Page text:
Opinion: Angola errs in ending presidential elections

NEW YORK — Angola, Africa’s biggest oil producer, had hoped that hosting January’s Africa Cup of Nations would bring positive publicity to the country.

Those hopes of promoting a good picture of Angola were first dashed when Angolan separatists attacked the bus carrying the Togo team, killing three people. This made many question Angola's security.

And then on Jan. 21, the Angolan parliament voted to change the country’s constitution to abolish direct presidential elections. This action made many question Angola's commitment to democracy.

The Angolan government should not have modified the constitution. It risks eroding its progress toward becoming a major international player, and it has called into question the seriousness of its efforts to develop the country.

Angolan President Jose Eduardo dos Santos, 67 and in power for 30 years, had promised last year to hold presidential elections. He called the change to abolish direct presidential elections a “significant advance in the consolidation of our democratic process and the creation of the conditions for a harmonious and sustainable country." On the contrary, the new constitution is a consolidation of presidential power and a recipe for long-term political instability.

Under it, the president is the head of the party that earns the most votes in parliamentary elections. Since dos Santos controls the selection of parliamentary candidates, he now effectively “controls everything,” as one Angolan professor told the New York Times.

The new constitution also allows the president to choose a vice president, as well as to serve two more five-year terms. Since approval of the constitution, dos Santos has reshuffled his cabinet and appointed a new vice president, a move seen as a further consolidation of power.

Dos Santos and his party, the Movimento Popular de Libertacao de Angola (MPLA), control 191 of 220 parliamentary seats in Angola. The opposition party, the Uniao Nacional para a Independencia Total de Angola (UNITA), has little sway within the government. Given the MPLA’s overwhelming hold on the government, changing the constitution was unnecessary.

In the 2008 parliamentary elections, the MPLA won 82 percent of the vote. No candidate was expected to mount a viable challenge to dos Santos in a direct presidential election.

Prior to January’s constitutional change, Africa analysts had been taking a wait-and-see attitude toward Angola, particularly given the uncertainty surrounding presidential elections. Luanda was clearly trying to boost its international credibility, and it had met with some success. After joining the OPEC oil cartel in 2007, Angola assumed the presidency of the cartel in 2009.

Angola has also increased its diplomatic role in the Southern African Development Community (SADC), and worked to diversify its global relationships by strengthening ties with a variety of countries, including Portugal, Brazil, China, India and the United States. The new constitution will put a damper on Angola’s efforts to assert itself as a global power, particularly since dos Santos reneged on his public promise to hold direct presidential elections.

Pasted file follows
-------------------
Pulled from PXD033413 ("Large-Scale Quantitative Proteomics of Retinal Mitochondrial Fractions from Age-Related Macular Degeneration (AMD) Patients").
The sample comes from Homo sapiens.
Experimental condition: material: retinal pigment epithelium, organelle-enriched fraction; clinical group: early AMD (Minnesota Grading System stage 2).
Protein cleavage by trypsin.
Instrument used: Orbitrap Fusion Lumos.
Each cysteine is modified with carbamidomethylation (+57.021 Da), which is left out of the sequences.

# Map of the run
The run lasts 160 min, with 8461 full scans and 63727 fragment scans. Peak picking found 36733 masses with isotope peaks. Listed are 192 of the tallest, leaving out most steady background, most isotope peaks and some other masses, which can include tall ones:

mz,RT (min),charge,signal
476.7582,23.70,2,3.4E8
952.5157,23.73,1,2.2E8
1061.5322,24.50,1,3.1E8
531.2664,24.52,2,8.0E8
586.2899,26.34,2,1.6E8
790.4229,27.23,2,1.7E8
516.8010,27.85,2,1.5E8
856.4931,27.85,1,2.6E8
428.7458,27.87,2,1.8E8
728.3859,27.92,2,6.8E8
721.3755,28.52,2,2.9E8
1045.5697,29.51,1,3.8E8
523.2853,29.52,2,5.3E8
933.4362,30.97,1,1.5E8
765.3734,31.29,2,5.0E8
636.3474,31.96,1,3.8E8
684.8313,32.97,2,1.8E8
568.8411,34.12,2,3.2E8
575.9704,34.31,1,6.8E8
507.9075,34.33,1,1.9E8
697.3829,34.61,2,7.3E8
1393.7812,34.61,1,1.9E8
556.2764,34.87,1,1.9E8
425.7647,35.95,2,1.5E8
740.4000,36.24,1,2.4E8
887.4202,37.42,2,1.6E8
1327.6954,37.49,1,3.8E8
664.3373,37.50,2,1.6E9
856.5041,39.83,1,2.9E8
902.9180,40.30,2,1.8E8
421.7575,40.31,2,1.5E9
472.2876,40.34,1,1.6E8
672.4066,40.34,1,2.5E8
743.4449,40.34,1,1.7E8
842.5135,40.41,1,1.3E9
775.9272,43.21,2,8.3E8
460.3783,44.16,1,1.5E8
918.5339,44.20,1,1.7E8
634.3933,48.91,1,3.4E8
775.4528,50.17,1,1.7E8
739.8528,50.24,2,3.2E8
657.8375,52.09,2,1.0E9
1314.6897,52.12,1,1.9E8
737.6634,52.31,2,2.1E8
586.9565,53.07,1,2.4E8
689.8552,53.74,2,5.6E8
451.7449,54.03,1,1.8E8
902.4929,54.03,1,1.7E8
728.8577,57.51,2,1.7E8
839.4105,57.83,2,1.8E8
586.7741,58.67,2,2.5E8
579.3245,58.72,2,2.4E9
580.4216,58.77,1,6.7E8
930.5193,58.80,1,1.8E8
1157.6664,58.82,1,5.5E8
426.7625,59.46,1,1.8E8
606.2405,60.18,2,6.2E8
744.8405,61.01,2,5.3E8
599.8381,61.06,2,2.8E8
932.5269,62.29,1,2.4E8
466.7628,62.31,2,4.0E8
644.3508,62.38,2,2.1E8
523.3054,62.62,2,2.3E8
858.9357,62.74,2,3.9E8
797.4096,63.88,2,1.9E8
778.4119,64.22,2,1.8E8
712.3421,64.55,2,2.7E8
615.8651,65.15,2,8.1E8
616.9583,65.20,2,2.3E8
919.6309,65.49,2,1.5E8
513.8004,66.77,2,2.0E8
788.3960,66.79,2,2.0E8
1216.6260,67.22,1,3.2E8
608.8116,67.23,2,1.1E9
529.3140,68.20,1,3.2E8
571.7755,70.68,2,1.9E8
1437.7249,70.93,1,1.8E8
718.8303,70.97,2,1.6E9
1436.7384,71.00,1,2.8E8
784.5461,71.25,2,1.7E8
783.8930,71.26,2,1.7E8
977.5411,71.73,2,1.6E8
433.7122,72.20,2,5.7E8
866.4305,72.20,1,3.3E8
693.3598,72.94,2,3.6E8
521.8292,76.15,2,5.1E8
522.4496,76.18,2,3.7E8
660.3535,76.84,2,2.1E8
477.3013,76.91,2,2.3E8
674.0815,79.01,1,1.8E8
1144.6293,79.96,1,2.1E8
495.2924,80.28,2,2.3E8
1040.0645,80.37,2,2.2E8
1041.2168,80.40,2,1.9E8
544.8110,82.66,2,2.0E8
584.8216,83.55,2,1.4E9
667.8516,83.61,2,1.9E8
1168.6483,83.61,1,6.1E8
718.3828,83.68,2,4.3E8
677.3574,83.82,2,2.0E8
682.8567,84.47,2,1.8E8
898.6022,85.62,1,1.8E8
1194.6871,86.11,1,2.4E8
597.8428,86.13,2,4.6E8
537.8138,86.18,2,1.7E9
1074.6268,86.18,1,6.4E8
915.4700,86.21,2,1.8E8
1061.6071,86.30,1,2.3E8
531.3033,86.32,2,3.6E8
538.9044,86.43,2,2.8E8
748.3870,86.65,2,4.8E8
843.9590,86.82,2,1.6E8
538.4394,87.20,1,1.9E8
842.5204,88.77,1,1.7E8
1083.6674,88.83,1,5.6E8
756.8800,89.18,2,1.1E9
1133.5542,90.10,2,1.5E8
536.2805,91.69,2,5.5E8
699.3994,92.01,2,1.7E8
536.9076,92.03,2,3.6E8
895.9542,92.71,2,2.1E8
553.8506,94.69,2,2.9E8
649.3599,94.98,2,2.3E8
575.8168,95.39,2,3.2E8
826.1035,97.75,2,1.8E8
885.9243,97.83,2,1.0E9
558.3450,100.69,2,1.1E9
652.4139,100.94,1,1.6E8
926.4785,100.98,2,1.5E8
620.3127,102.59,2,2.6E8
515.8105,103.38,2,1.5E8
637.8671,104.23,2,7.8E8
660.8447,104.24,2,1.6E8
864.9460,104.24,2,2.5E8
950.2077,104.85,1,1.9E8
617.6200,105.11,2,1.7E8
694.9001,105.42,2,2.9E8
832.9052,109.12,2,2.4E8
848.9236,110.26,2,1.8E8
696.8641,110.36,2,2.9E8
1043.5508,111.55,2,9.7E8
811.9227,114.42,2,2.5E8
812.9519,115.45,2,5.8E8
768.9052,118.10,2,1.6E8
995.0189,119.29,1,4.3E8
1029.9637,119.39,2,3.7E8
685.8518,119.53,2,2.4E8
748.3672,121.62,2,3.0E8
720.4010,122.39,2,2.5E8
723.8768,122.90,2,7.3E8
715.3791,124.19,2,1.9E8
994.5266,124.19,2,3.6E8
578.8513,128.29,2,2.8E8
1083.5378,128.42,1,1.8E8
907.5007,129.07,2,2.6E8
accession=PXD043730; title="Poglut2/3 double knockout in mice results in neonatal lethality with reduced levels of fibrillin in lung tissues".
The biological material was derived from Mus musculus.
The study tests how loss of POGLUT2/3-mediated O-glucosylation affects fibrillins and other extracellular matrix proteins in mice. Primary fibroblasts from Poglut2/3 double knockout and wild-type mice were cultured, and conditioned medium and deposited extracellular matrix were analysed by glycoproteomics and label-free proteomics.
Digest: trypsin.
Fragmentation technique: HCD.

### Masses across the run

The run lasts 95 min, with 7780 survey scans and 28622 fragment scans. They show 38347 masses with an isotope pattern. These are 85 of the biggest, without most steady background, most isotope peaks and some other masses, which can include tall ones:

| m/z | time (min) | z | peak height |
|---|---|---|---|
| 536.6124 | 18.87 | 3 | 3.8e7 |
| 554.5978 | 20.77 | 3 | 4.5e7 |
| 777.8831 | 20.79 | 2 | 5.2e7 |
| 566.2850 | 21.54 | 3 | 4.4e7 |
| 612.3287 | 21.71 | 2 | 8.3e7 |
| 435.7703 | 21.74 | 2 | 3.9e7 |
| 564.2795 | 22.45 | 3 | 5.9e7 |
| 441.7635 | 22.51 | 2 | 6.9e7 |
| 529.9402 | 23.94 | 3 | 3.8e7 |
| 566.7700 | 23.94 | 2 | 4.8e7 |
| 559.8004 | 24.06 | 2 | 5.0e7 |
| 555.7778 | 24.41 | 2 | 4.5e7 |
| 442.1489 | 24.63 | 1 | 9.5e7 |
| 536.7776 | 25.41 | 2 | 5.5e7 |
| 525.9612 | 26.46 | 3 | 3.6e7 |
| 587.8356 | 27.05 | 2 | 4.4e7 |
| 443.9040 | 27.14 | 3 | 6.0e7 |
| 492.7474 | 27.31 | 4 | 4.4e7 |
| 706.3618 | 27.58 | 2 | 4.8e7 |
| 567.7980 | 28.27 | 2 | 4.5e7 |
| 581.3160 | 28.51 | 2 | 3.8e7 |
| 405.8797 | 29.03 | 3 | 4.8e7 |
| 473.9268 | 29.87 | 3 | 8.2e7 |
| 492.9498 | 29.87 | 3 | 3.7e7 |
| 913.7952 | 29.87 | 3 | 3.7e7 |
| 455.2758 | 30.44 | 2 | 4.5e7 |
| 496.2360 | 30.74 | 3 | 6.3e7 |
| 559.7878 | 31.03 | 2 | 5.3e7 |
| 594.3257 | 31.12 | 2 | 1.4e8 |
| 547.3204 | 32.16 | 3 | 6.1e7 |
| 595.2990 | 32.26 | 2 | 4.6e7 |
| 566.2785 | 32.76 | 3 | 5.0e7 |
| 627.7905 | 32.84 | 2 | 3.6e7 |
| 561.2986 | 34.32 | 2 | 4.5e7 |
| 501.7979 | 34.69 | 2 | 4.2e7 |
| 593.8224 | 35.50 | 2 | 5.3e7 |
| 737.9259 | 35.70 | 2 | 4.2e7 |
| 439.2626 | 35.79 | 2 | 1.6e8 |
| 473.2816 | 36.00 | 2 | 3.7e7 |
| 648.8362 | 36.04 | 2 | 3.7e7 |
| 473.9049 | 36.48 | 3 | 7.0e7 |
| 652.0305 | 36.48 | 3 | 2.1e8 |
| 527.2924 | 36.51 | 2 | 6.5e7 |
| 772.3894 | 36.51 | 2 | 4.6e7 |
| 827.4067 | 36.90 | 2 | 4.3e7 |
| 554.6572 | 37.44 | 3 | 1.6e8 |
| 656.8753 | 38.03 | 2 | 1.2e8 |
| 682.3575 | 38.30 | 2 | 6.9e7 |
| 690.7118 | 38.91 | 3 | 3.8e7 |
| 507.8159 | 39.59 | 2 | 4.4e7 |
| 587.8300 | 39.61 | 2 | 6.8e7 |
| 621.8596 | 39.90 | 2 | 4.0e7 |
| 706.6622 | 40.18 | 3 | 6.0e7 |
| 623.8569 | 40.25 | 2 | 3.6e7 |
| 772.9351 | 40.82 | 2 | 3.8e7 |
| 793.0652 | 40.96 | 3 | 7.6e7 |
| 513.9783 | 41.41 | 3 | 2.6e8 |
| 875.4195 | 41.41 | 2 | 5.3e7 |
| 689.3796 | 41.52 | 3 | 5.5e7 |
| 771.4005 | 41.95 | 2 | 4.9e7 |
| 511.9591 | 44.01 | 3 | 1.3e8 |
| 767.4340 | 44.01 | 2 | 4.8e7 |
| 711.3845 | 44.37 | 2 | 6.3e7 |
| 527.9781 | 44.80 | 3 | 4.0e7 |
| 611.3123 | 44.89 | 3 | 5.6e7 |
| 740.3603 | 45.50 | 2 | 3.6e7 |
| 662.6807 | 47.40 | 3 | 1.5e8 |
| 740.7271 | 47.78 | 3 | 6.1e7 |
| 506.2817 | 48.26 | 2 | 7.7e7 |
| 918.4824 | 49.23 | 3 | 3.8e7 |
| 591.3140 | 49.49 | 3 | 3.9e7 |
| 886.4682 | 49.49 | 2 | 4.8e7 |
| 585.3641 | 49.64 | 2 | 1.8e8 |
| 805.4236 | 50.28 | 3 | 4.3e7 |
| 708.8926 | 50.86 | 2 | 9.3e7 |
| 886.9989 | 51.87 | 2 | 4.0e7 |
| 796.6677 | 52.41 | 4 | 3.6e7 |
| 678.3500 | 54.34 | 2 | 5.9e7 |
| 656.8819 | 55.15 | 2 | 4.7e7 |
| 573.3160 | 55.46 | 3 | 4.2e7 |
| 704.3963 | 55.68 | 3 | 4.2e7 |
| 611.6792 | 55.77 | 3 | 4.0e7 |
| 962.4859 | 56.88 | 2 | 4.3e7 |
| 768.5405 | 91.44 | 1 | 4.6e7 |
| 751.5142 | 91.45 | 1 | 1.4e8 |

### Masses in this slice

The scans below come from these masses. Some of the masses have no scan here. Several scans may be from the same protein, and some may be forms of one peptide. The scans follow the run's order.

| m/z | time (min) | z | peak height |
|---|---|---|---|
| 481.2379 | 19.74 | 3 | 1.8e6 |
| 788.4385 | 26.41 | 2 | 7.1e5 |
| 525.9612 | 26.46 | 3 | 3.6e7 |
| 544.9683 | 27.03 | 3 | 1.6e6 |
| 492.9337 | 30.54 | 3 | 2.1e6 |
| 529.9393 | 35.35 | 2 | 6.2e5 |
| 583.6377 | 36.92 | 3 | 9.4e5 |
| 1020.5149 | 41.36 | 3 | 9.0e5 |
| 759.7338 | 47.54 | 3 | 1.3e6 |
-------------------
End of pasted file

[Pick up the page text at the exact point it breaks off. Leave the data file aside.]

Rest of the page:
Foreign investors will also be deterred by the constitutional change. Savvy businesspeople were aware that the Angolan government had made efforts to reduce corruption and improve the country’s infrastructure, and some felt there were opportunities to exploit the widespread perception that the country was too corrupt for doing business. Angola ranked 162 out of 180 countries on Transparency International’s Corruption Perceptions Index in 2009. However, in recent years, the country’s state-run oil company, Sonangol, has exceeded some of the reporting requirements of the Extractive Industries Transparency Initiative (EITI).

But Angola is still known for its political patronage system and entrenched corruption. The constitutional change shows that the limited progress made to combat corruption is just that — limited. It also jeopardizes Angola’s long-term prospects for economic development; without significant foreign investment and technology transfer, the country’s ability to jumpstart new industries will remain limited.

The Angolan government faces the difficult task of rebuilding the country and attempting to diversify the economy away from oil. When Angola's civil war ended in 2002, the country’s roads and agriculture infrastructure were destroyed. Now, many young Angolans are uneducated, the health-care system is fragile and many industries suffer from a lack of skilled workers.

Yet life has improved for Angola’s citizens in the past five years. Roads have been built, railroad lines have been rehabilitated and increasing numbers of children have enrolled in school.

In 2009, Angola rose to 143 on the U.N.’s Human Development Index (out of 182 countries), pushing it into middle-income country status. The Luanda government should be focusing on how to use its oil revenues to further improve life for Angola’s general population, instead of changing the constitution to solidify the ruling party’s hold on the country.

Angola wants international credibility and it wants a more robust, stable economy. The best way to achieve both is to increase transparency and adopt domestic political processes that are democratic, not change the constitution to consolidate power in the president’s office.

Stephanie Hanson is director of policy and outreach at One Acre Fund, an agriculture organization based in Kenya. From 2006 to 2009, she covered economic and political development in Africa and Latin America for CFR.org, Council on Foreign Relations' website.